June 02, 2009
More on bank lending data
Further evidence on the decline in bank lending.
Last week I highlighted the debate over the degree of the contraction in bank lending. Another issue that I neglected to mention is that the series on bank lending used by Chari, Christiano and Kehoe referred only to lending by commercial banks. When assets of failed thrifts are acquired by commercial banks, the result is that the measured loans by commercial banks go up even though aggregate lending may have gone down.
Zach Pandl of Nomura Securities calls my attention to their analysis which constructs a series that tries to correct for these reclassifications. Nomura found that these corrections eliminate the increase in bank lending that one would otherwise see in the original commercial bank lending data.
Posted by James Hamilton at June 2, 2009 06:01 PMdigg this | reddit
This is a valuable contribution, but it does not show enough history. The raw Fed data shows that bank C&I lending dropped on a 12-month comparison in six of the post World War II recession, by 1 to 10 percent.
(Data here: http://research.stlouisfed.org/fred2/graph/?chart_type=line&s[id]=BUSLOANS&s[transformation]=pc1).
That suggests to me that what we are seeing, even with the adjustment, is typical recessionary behavior rather than credit crunch.
Posted by: Bill Conerly at June 2, 2009 08:49 PM
In a recent post you noted that a recovery requires growth not just a slowing of the rate of decline. Yet your subtitle here is "Further evidence on the decline in bank lending" even though the growth rates you report appear to remain in positive territory. In other words bank lending has rising, not declining?
Posted by: cbsurf at June 2, 2009 08:53 PM
As some have mentioned before I believe there is lack of demand by credit worthy borrowers. There is and will be a shift to thrift and savings versus comsumption (especially leveraged consumption). The economy (all facets thereof) must adjust to a lower demand running rate.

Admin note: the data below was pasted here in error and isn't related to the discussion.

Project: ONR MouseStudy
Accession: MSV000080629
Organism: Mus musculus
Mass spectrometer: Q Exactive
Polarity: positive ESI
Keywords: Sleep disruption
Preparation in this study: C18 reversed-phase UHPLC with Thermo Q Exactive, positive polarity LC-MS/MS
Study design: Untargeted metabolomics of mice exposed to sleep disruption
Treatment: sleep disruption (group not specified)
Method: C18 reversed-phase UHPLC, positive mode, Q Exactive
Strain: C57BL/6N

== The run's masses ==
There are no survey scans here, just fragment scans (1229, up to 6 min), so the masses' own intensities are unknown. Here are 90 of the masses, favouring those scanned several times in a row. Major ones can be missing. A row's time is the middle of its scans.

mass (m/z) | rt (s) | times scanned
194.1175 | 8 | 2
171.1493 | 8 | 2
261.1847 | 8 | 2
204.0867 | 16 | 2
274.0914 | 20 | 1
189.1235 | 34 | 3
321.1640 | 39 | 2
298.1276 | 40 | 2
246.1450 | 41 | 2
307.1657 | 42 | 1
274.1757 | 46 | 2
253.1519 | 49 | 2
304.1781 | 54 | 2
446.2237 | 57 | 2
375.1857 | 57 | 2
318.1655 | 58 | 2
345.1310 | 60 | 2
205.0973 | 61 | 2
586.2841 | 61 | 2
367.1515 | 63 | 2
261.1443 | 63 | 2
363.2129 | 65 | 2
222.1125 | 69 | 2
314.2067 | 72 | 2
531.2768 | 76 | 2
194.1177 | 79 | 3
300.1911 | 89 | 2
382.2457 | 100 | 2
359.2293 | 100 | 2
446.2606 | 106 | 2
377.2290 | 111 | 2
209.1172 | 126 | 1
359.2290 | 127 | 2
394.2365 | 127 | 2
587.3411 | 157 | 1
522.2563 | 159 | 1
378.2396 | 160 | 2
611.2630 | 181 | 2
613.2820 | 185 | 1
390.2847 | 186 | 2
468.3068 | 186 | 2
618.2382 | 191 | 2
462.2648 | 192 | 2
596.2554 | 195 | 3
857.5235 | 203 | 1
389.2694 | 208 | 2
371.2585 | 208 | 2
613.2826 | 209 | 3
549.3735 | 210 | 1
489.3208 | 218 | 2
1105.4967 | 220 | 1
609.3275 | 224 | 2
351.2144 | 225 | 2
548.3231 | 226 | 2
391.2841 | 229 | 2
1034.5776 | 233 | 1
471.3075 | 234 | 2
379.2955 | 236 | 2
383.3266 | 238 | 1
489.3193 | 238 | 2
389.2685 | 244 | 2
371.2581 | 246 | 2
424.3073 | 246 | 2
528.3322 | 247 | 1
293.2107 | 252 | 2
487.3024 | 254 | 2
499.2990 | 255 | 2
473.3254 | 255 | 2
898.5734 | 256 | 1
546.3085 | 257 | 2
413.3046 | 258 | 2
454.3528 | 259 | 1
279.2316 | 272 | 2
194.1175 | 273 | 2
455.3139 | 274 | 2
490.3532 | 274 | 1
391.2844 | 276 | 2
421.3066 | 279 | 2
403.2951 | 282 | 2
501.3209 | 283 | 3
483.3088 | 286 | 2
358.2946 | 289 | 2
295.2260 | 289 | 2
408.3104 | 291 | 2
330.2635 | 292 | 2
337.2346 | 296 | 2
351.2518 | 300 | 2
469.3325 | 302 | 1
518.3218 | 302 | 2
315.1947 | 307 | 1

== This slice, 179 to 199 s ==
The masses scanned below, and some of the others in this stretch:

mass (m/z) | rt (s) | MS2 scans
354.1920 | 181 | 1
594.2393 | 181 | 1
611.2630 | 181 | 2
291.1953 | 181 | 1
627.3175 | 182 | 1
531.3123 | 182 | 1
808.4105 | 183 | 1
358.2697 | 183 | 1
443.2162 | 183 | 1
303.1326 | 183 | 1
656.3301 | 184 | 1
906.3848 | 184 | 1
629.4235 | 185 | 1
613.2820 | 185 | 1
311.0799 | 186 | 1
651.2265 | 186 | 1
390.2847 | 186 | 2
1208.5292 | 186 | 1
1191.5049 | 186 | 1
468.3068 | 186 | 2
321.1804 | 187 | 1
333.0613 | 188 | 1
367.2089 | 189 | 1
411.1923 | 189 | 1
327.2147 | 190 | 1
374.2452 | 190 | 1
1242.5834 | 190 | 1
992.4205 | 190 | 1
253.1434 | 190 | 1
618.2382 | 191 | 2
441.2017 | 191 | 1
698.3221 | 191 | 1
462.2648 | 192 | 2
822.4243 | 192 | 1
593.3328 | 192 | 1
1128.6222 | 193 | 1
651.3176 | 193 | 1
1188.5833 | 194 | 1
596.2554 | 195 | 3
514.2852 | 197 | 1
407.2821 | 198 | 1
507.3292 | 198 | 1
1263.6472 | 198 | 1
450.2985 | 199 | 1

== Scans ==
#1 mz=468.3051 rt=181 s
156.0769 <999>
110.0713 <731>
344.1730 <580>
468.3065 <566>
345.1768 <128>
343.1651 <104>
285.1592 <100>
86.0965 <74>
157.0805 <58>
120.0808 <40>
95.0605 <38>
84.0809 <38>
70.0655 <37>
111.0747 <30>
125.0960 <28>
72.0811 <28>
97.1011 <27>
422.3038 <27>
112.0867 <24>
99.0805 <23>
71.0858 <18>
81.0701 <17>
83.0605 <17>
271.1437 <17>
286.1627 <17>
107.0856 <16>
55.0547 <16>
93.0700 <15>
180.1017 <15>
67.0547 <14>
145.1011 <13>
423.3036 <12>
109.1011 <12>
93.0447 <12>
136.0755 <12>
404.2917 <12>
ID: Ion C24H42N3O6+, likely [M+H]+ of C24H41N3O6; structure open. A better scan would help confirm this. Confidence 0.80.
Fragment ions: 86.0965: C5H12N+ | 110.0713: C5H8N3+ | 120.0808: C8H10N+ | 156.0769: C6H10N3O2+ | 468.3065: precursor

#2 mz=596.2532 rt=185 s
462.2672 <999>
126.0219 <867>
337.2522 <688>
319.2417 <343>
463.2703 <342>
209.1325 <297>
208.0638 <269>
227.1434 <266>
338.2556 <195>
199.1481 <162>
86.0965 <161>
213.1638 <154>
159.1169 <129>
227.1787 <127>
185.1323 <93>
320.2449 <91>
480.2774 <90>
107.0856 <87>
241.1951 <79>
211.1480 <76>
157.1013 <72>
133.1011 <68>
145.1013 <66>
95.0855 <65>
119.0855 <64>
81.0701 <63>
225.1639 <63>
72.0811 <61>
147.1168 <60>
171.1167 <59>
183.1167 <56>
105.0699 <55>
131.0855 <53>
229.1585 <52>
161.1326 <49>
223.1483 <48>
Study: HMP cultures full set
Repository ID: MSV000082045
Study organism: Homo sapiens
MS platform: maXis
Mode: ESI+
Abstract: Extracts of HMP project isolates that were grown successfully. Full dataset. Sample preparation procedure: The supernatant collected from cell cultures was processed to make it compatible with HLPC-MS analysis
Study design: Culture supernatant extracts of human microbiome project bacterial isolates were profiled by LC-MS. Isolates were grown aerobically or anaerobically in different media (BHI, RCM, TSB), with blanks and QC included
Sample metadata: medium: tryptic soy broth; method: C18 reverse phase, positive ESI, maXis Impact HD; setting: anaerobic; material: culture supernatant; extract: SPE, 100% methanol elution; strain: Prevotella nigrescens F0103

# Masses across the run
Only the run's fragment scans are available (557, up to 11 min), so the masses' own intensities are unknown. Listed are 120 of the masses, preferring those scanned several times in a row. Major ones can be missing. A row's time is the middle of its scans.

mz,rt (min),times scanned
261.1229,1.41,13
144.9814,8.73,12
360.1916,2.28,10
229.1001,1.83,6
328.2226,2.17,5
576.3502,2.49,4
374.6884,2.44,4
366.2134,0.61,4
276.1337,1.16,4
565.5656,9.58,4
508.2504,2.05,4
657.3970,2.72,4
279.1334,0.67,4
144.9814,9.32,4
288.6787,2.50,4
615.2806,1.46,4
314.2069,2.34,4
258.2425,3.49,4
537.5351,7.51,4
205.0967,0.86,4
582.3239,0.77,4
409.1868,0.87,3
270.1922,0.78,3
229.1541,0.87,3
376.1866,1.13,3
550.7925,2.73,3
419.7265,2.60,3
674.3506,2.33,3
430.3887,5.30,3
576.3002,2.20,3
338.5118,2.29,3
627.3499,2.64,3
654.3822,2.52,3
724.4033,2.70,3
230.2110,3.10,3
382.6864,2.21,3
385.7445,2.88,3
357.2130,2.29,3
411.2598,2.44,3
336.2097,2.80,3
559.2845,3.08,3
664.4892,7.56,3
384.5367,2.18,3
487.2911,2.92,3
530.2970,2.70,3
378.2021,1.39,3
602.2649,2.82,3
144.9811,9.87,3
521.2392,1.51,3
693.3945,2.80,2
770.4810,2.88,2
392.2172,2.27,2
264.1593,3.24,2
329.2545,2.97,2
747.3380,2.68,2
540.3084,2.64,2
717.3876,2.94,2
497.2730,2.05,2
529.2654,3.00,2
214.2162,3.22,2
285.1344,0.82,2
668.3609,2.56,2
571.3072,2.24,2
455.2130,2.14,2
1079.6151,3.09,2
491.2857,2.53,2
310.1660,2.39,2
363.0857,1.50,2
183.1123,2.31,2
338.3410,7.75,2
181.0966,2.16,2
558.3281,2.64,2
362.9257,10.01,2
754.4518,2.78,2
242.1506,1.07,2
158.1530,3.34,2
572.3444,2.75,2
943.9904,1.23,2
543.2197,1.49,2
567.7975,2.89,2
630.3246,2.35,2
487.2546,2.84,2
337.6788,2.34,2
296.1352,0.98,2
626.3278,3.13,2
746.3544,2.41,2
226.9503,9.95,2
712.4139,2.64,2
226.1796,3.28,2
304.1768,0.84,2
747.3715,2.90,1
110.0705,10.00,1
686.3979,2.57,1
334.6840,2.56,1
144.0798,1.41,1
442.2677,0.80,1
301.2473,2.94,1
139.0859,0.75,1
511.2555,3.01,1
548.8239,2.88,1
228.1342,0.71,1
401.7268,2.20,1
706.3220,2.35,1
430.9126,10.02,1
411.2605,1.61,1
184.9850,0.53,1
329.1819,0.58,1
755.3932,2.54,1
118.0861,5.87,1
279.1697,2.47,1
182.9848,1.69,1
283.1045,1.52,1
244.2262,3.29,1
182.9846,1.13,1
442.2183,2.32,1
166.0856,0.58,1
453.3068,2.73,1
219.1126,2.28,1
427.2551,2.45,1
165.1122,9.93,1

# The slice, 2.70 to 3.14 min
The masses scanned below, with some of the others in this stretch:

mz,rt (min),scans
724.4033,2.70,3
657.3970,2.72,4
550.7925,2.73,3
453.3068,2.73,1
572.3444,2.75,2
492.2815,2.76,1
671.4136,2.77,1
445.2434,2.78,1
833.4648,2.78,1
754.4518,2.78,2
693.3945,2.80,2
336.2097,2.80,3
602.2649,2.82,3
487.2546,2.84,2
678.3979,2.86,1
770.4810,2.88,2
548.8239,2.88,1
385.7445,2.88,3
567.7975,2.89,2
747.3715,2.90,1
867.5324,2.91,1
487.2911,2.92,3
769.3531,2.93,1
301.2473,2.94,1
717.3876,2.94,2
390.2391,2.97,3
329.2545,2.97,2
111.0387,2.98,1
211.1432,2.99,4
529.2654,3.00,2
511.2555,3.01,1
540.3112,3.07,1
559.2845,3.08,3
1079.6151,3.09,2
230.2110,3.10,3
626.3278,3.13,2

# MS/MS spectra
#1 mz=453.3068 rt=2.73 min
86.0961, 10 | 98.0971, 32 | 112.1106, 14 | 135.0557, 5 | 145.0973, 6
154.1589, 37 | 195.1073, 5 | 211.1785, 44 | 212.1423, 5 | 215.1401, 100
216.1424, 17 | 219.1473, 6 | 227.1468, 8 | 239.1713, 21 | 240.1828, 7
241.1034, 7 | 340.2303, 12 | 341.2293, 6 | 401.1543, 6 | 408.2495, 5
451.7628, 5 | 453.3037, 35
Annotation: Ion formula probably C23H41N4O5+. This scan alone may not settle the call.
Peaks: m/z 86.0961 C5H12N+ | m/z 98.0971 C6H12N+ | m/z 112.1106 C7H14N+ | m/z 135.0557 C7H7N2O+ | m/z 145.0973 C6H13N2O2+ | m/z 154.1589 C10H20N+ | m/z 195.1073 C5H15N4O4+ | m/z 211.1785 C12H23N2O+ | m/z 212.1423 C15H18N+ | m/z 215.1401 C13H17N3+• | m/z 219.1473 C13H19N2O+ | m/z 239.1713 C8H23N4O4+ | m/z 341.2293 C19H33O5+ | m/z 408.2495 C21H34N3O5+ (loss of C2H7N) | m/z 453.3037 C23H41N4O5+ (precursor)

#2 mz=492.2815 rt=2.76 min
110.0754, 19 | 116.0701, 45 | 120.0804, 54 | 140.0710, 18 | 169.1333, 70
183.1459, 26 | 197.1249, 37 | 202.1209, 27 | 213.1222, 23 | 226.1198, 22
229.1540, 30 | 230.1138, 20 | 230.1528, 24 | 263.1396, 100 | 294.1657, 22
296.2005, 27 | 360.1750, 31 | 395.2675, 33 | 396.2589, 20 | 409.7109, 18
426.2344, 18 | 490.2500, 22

Posted by: Hondo at June 3, 2009 05:45 AM
I agree with cbsurf: most deflationists point to a "contraction in credit" in support of their thesis. The Fed's H.8 report for 4q09 still showed growth in total credit (including government lending). I would be surprised if the 1q09 report was any different.
From the perspective of our historical experience, bank lending is very weak.
From the perspective of our (structural) need to reduce total credit/gdp, and given the drop in gdp, stable bank lending will clearly not reduce our economy-wide leverage.
Posted by: David Pearson at June 3, 2009 06:55 AM
If the question being asked is, "To what extent has total lending fallen," then what strikes me as important is to look beyond commercial banks. Commercial banks are a much smaller share of total financial activity than they were 20 years agos, so that an increasing share of lending was happening in credit and ABS markets.
If you look at SIFMA's data on Asset Backed Security Issuances it has fallen off a cliff since 2008Q3. Since such a substantial share of credit card, real estate, corporate etc loans were securitized over the past several years, AND commercial banks have not stepped in to fill the gap, it gives me the impression that the total supply of lending is severely constrainted.
Posted by: mjohnson at June 3, 2009 07:28 AM
I would like to continue the discussion on two points made above; the need to reduce credit/gdp and aggregate credit demand.